Today's Monday Moment is in memory of my dear friend Stacy (1973-1985).
The night before, I was talking to her on the phone. Just the night before.
I was her best friend. I was the one who should’ve known.
But we were just chatting. About normal stuff—silly stuff—like getting back to school and hairbrushes. Her hair was crazy pretty; long and thick and wavy. I loved to play with it. Other girls were jealous of it. And of her green eyes, too. Some people didn’t think they were real—the color of them—but it didn’t matter. They were hers.
I was so confused when she didn’t show up at school the next day. She’d missed the whole week before and she was excited to get back. I couldn’t wait for her to be back. It wasn’t the same without her. It felt like I hadn’t seen her forever.
Everyone kept asking me, “Where’s Stacy?”
They asked me because I was her best friend. I was the one who should know.
But I couldn’t answer them. I had the same question.
Even when my parents showed up in the middle of the school day, and I knew because they did, something was wrong—really wrong—I never once thought something was wrong with her.
Principal Taylor wouldn’t tell me anything when he pulled me out of class, only that my parents were waiting outside to take me home. He left me alone at my locker—alone with my racing thoughts and the quiet of the hallway. It was empty and silent and scary, a way it had never been before. My heart beat knew. Knew life would never be the same once I walked out the school doors. I just didn’t know why.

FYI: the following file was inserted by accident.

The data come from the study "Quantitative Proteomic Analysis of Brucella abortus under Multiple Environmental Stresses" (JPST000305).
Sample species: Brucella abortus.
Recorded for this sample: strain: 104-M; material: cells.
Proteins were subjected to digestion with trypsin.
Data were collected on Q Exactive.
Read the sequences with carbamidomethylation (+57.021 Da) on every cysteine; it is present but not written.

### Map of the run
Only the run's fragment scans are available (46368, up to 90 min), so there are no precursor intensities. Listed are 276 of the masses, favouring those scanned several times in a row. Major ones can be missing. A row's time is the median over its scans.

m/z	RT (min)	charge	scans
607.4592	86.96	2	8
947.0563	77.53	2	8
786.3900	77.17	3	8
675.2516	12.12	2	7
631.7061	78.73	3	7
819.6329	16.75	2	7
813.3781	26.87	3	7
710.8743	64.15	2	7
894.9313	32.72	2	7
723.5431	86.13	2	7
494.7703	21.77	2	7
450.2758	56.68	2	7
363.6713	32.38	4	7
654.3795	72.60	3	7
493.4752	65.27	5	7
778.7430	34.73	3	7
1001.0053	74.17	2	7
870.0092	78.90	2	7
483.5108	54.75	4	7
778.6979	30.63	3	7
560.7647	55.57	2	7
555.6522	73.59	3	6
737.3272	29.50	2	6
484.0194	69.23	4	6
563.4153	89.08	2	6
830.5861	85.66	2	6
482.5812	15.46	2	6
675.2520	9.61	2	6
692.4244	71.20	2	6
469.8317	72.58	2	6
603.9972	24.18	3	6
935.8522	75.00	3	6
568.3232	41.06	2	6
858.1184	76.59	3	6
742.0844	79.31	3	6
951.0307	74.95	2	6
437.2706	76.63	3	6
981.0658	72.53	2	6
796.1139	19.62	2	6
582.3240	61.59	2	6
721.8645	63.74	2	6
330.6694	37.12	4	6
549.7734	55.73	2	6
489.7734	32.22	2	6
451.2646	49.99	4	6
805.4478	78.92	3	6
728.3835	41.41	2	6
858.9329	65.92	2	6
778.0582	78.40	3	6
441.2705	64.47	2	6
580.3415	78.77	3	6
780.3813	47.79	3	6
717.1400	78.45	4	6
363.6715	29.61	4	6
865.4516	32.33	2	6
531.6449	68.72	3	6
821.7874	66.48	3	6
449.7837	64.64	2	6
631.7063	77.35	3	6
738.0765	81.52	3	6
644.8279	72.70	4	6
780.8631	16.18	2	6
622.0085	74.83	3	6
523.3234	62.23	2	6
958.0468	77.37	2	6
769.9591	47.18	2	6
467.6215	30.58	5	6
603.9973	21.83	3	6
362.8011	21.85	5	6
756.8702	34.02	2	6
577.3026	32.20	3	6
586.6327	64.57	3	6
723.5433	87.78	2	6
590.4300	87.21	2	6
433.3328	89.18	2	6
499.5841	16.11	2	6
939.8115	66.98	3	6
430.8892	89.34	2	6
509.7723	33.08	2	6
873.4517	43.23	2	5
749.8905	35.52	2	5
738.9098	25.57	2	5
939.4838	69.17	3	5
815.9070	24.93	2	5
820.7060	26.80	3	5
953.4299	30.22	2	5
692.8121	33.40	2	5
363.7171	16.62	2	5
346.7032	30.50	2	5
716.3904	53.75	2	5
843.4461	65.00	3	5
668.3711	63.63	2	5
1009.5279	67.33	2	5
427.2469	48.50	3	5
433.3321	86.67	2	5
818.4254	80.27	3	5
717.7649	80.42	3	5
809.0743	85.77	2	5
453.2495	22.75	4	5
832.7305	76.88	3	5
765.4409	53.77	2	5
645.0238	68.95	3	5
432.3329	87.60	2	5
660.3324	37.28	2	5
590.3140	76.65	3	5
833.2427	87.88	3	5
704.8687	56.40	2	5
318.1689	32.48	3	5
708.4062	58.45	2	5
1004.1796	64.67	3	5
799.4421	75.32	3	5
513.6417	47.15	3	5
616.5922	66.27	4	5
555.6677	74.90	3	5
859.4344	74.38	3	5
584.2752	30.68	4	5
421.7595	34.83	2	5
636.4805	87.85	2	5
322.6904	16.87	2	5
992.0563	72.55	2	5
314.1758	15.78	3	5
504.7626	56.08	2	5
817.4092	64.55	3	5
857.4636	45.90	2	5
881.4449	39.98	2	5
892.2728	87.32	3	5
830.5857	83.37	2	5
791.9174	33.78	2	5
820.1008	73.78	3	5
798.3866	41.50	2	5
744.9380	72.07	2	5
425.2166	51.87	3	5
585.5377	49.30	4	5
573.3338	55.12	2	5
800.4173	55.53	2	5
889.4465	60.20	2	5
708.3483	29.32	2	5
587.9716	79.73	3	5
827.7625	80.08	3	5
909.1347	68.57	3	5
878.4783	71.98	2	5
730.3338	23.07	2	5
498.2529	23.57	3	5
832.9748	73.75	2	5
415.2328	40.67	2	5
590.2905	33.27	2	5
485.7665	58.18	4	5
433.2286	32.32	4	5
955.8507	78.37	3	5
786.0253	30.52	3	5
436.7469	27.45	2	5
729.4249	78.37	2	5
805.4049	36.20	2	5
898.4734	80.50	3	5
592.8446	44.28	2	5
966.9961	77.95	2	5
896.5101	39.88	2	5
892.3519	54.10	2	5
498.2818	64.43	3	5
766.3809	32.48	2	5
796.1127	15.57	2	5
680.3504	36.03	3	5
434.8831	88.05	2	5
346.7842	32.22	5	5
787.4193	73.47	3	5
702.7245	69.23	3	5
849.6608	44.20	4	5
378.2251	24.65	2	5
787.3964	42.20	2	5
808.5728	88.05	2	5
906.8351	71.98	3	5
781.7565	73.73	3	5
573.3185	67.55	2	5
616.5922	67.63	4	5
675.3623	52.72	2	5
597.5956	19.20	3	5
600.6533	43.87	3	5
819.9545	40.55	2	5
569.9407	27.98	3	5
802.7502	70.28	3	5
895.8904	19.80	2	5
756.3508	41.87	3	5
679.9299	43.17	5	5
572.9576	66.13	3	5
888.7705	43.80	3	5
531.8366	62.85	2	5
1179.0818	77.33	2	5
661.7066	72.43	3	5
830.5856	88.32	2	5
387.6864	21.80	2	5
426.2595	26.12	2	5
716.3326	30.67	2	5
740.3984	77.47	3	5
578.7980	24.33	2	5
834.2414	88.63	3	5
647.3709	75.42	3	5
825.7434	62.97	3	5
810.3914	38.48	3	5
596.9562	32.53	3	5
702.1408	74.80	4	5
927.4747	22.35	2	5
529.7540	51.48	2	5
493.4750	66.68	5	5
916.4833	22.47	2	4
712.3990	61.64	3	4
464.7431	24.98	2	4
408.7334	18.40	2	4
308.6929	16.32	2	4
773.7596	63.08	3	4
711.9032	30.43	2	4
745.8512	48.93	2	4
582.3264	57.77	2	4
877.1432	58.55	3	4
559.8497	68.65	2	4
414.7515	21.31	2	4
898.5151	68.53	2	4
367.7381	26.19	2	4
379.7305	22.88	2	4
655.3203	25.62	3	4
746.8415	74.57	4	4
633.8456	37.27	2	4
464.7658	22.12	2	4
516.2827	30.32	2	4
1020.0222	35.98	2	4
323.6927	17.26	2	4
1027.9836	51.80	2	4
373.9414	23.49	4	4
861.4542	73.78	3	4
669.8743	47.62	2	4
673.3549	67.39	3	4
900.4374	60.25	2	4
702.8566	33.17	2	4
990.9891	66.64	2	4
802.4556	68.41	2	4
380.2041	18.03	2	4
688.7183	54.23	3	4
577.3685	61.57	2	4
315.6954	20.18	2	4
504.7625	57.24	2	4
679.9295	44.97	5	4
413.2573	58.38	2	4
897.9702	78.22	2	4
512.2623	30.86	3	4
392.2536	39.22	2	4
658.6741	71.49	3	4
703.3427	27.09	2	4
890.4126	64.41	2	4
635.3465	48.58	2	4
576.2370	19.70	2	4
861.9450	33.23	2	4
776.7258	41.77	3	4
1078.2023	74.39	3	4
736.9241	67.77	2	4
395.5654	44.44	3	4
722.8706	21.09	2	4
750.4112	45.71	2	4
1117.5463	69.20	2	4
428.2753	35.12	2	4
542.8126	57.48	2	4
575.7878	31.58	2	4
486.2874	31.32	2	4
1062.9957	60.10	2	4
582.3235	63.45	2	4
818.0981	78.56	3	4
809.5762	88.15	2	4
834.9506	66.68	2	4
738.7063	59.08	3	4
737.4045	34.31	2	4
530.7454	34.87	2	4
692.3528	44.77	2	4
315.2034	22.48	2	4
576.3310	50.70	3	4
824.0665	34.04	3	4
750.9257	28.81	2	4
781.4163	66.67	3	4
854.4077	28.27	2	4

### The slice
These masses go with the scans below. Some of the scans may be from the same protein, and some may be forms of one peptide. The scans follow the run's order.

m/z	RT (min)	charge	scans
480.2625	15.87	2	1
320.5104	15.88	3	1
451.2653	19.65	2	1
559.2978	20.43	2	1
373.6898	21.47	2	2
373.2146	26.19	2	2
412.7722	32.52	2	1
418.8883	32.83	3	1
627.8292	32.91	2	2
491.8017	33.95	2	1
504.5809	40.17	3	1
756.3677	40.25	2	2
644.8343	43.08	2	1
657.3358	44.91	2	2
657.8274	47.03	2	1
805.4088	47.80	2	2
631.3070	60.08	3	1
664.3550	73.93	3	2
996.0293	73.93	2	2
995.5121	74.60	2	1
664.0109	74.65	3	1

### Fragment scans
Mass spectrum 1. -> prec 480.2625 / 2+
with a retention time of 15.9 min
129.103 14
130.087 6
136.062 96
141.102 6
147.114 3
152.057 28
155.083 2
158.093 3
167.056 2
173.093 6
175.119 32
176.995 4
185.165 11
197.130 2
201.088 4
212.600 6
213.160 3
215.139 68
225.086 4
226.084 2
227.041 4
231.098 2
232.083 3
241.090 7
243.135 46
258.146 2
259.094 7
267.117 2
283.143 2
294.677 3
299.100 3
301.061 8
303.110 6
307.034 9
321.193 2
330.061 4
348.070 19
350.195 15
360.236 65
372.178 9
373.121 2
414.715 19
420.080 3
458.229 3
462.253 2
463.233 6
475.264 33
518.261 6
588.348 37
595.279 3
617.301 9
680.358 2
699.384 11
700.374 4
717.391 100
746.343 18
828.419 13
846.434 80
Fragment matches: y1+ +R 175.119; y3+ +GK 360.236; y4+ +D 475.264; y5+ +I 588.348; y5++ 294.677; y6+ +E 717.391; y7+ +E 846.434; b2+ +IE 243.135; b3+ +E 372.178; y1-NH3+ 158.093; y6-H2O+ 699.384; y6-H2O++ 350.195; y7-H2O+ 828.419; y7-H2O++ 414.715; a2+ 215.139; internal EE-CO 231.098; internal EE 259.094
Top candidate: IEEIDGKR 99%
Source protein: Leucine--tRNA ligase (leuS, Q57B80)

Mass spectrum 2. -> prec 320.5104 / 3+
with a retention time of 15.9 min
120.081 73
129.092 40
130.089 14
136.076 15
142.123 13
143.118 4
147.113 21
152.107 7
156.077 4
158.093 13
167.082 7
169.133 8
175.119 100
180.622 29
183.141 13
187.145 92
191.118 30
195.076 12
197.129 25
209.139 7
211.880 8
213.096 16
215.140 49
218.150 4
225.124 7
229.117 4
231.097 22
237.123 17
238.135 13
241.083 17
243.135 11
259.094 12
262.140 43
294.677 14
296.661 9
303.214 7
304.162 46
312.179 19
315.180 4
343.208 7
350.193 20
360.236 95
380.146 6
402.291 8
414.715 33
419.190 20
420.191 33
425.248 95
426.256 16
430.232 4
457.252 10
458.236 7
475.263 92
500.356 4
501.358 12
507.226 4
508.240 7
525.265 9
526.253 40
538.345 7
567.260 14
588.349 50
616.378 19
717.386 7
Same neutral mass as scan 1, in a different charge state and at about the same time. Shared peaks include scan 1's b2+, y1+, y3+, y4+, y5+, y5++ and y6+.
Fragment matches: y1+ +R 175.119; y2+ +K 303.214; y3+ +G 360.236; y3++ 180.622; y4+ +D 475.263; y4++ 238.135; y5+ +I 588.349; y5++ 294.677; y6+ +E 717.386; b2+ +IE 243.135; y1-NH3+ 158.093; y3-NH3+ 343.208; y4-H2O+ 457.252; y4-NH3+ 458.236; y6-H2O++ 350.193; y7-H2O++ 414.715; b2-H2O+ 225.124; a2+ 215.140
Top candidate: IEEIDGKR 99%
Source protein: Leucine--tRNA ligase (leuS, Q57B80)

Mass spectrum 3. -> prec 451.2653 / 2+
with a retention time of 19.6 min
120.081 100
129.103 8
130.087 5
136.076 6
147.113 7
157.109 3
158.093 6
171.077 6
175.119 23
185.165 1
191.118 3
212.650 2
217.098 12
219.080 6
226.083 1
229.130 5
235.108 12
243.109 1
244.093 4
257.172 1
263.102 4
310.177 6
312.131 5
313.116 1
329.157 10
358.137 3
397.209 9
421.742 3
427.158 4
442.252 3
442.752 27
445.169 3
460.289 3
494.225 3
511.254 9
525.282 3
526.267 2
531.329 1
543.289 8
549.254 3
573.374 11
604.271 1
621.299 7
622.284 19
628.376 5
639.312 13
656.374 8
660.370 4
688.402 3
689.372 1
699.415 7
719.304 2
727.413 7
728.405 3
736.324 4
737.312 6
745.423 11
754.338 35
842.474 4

I didn’t know until I stood there on the concrete steps. I didn’t know until my parents said the words, “Stacy killed herself.” I didn’t know I’d never be the same again.
I can still feel the word No tear at my throat over and over again. It was the only word I had. The only word I could say as my heart and head did everything they could to believe it was a lie.
I was her best friend. I was the one who should have known.
That was over 20 years ago. I was thirteen, but moments were seared into my brain, including the date--March 23.
Even though sharing this piece of writing makes my insides tremble, it feels appropriate given the day's date. I wrote this not too long ago during a retreat. The amazing Patricia Gauch gave the following free-writing prompt: Select someone you loved but lost. Tell a teacher whom you trust about her. Use a scene you can’t forget, engaging first what you saw, smelled, touched, then what you felt.
Now, I don't know if I did exactly what Patti wanted, but it's what came out. (Feel free to use the prompt yourself.)
But for our Monday Moment #11, my thought is a bit different. That particular experience in my life, the loss of my best friend, was transformative. I was never the same person after March 23, 1985. And, as is the case for most of us, we have all experienced such a loss, and loss can come in many forms. But in my situation, Stacy's passing was a marking of time, with a definite before and after. Some of our characters have certainly experienced loss and others maybe not. Either way, it should say a lot about who they are.
Has your character experienced a transformative loss, a time that marks a definite "before" and "after"?